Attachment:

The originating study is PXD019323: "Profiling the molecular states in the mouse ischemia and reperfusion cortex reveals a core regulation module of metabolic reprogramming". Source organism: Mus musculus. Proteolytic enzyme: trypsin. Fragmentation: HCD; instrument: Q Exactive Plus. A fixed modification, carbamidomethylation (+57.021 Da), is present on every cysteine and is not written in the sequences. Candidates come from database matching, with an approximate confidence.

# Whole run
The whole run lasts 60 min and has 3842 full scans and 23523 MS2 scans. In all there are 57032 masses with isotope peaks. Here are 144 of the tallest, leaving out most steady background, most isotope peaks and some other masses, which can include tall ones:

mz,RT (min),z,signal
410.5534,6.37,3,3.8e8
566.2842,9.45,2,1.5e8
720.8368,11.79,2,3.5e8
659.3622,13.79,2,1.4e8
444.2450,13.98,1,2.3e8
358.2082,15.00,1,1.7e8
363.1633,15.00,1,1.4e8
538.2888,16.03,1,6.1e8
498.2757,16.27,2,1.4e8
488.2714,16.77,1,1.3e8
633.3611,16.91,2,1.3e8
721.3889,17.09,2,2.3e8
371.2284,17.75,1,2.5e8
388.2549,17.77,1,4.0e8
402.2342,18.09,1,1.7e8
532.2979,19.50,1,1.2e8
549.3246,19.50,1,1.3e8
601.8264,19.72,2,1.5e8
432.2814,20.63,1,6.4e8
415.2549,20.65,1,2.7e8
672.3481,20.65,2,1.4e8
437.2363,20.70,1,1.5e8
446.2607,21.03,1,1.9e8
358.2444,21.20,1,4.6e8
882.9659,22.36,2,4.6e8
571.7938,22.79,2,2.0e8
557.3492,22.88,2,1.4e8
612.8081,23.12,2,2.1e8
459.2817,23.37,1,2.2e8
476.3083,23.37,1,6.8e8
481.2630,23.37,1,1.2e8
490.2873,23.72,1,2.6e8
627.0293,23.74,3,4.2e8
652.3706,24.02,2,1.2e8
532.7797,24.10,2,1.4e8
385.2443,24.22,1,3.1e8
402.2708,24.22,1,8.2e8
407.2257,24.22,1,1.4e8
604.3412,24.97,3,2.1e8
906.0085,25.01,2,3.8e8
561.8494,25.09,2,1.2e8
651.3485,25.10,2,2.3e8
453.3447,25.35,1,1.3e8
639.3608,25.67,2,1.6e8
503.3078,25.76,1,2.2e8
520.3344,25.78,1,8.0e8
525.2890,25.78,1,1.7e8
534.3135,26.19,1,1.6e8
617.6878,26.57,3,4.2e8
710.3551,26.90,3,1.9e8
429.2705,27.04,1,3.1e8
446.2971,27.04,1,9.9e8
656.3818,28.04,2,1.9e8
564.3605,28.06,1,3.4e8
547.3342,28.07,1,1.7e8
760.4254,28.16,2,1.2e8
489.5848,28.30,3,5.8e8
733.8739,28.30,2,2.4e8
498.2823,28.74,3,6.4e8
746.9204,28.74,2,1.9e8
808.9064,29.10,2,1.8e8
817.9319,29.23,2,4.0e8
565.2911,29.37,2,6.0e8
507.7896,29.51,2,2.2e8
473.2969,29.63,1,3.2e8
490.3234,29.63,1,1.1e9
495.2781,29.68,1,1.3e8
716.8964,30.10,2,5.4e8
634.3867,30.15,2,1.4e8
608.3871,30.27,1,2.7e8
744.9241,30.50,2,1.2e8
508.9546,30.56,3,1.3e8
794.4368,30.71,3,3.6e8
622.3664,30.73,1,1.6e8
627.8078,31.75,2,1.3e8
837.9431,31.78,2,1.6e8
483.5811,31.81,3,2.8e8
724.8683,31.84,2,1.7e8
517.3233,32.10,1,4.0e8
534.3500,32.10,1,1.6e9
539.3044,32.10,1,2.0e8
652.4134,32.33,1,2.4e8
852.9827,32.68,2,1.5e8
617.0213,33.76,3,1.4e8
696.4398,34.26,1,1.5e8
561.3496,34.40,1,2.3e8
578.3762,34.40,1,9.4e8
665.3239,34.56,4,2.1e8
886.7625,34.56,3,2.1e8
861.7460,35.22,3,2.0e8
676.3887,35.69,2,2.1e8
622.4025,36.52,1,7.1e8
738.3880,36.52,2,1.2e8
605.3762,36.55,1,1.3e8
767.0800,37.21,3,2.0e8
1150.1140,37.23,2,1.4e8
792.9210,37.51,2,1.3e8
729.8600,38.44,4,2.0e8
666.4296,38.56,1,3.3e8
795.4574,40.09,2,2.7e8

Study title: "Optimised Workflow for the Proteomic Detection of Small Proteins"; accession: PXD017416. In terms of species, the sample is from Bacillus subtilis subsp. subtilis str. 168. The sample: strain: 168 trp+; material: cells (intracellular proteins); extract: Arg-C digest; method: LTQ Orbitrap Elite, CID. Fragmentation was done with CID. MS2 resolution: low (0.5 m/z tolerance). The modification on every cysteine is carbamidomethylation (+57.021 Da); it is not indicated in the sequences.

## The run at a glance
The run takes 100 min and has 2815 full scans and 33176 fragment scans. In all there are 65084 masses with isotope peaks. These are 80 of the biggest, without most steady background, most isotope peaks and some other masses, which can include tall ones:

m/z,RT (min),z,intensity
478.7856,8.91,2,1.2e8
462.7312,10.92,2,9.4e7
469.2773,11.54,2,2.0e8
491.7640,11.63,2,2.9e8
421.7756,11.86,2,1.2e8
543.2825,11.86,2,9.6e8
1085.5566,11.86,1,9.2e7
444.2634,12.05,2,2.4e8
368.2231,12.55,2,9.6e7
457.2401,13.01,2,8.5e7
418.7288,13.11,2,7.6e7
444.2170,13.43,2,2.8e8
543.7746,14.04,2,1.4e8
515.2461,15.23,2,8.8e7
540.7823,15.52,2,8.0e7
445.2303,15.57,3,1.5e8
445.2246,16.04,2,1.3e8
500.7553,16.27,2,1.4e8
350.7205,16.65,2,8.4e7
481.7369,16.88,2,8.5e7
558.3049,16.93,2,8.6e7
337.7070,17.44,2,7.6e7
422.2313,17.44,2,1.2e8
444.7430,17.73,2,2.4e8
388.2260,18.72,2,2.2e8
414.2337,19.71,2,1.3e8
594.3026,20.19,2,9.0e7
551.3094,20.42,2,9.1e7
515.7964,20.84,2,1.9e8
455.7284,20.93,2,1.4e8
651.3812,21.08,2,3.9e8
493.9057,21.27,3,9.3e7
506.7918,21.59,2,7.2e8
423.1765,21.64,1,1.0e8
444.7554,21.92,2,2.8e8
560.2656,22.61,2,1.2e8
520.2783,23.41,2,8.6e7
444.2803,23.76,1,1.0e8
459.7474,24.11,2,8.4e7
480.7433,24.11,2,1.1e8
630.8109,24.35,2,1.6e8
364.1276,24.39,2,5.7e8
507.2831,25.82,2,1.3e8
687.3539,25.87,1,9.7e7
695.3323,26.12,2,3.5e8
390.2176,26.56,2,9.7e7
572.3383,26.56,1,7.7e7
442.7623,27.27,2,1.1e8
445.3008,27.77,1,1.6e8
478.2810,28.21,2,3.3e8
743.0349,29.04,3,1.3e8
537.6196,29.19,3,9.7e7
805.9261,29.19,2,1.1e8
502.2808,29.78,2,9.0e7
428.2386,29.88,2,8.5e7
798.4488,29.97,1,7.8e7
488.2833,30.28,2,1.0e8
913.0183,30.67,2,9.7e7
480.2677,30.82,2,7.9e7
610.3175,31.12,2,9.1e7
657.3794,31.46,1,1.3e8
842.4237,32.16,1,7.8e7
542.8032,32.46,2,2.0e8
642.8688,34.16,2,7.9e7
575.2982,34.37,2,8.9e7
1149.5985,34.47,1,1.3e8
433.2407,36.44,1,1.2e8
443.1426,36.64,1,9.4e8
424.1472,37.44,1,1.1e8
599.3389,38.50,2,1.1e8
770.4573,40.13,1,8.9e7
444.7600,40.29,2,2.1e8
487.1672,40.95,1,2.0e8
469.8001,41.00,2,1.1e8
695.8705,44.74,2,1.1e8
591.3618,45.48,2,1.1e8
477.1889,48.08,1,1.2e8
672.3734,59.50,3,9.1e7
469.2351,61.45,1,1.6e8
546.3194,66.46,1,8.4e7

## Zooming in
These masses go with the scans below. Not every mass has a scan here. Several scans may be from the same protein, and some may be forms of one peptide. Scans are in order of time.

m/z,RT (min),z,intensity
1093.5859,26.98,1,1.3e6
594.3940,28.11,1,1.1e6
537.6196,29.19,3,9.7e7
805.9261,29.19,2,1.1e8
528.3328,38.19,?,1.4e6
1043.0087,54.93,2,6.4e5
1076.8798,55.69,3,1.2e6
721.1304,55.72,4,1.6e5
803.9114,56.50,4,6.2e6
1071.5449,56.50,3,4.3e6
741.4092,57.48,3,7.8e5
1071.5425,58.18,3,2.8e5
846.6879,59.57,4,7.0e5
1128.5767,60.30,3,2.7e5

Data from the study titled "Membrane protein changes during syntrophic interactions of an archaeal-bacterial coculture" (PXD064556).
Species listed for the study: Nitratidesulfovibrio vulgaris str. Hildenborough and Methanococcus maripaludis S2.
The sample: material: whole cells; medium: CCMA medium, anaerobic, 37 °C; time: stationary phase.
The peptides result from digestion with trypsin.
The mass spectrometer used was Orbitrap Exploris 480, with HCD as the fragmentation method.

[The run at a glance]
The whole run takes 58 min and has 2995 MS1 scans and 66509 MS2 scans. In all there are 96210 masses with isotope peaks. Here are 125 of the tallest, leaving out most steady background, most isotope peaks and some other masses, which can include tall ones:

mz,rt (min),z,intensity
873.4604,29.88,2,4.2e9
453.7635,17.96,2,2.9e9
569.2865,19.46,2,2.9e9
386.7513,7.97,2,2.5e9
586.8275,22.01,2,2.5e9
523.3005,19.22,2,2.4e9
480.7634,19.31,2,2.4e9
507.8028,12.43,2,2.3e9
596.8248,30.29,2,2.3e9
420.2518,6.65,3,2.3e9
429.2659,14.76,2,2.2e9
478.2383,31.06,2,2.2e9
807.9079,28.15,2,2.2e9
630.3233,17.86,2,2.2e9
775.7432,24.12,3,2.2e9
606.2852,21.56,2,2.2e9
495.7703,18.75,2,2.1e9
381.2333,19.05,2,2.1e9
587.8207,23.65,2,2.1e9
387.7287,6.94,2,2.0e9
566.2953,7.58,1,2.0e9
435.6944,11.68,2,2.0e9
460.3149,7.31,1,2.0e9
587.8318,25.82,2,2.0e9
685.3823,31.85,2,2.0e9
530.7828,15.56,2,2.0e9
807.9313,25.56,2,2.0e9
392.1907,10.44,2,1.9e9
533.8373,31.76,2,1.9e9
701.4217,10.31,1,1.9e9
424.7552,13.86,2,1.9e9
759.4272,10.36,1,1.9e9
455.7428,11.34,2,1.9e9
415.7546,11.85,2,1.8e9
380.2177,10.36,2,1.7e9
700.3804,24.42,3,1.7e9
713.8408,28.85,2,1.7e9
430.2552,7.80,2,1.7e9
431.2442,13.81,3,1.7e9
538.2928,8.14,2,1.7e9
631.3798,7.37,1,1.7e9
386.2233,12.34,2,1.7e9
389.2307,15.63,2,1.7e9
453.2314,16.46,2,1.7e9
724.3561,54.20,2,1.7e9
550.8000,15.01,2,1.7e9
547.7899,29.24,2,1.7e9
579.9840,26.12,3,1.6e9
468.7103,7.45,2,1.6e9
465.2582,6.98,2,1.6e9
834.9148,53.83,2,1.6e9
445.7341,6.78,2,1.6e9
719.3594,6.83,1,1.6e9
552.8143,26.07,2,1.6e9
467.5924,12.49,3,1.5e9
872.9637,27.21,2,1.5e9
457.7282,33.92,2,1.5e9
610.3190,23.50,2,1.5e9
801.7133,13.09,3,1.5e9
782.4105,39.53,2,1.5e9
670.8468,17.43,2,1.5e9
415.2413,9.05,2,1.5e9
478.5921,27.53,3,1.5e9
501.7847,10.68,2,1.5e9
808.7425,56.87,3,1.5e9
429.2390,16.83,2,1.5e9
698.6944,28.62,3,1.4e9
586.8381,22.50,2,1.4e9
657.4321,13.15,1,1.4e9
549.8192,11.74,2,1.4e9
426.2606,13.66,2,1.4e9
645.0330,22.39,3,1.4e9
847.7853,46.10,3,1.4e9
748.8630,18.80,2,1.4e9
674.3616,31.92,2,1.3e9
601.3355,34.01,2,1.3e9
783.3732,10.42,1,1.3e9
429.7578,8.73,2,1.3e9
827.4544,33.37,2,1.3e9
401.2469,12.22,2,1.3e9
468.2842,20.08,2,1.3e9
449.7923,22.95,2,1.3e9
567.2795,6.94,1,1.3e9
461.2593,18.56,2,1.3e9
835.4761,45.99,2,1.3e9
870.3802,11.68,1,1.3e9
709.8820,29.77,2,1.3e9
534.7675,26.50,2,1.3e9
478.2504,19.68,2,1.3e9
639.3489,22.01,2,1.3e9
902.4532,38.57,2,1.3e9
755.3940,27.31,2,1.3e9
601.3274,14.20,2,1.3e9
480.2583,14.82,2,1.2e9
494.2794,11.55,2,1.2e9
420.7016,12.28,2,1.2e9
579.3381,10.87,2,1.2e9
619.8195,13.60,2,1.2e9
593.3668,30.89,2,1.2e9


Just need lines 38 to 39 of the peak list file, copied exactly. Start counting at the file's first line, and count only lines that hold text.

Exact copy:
652.3706,24.02,2,1.2e8
532.7797,24.10,2,1.4e8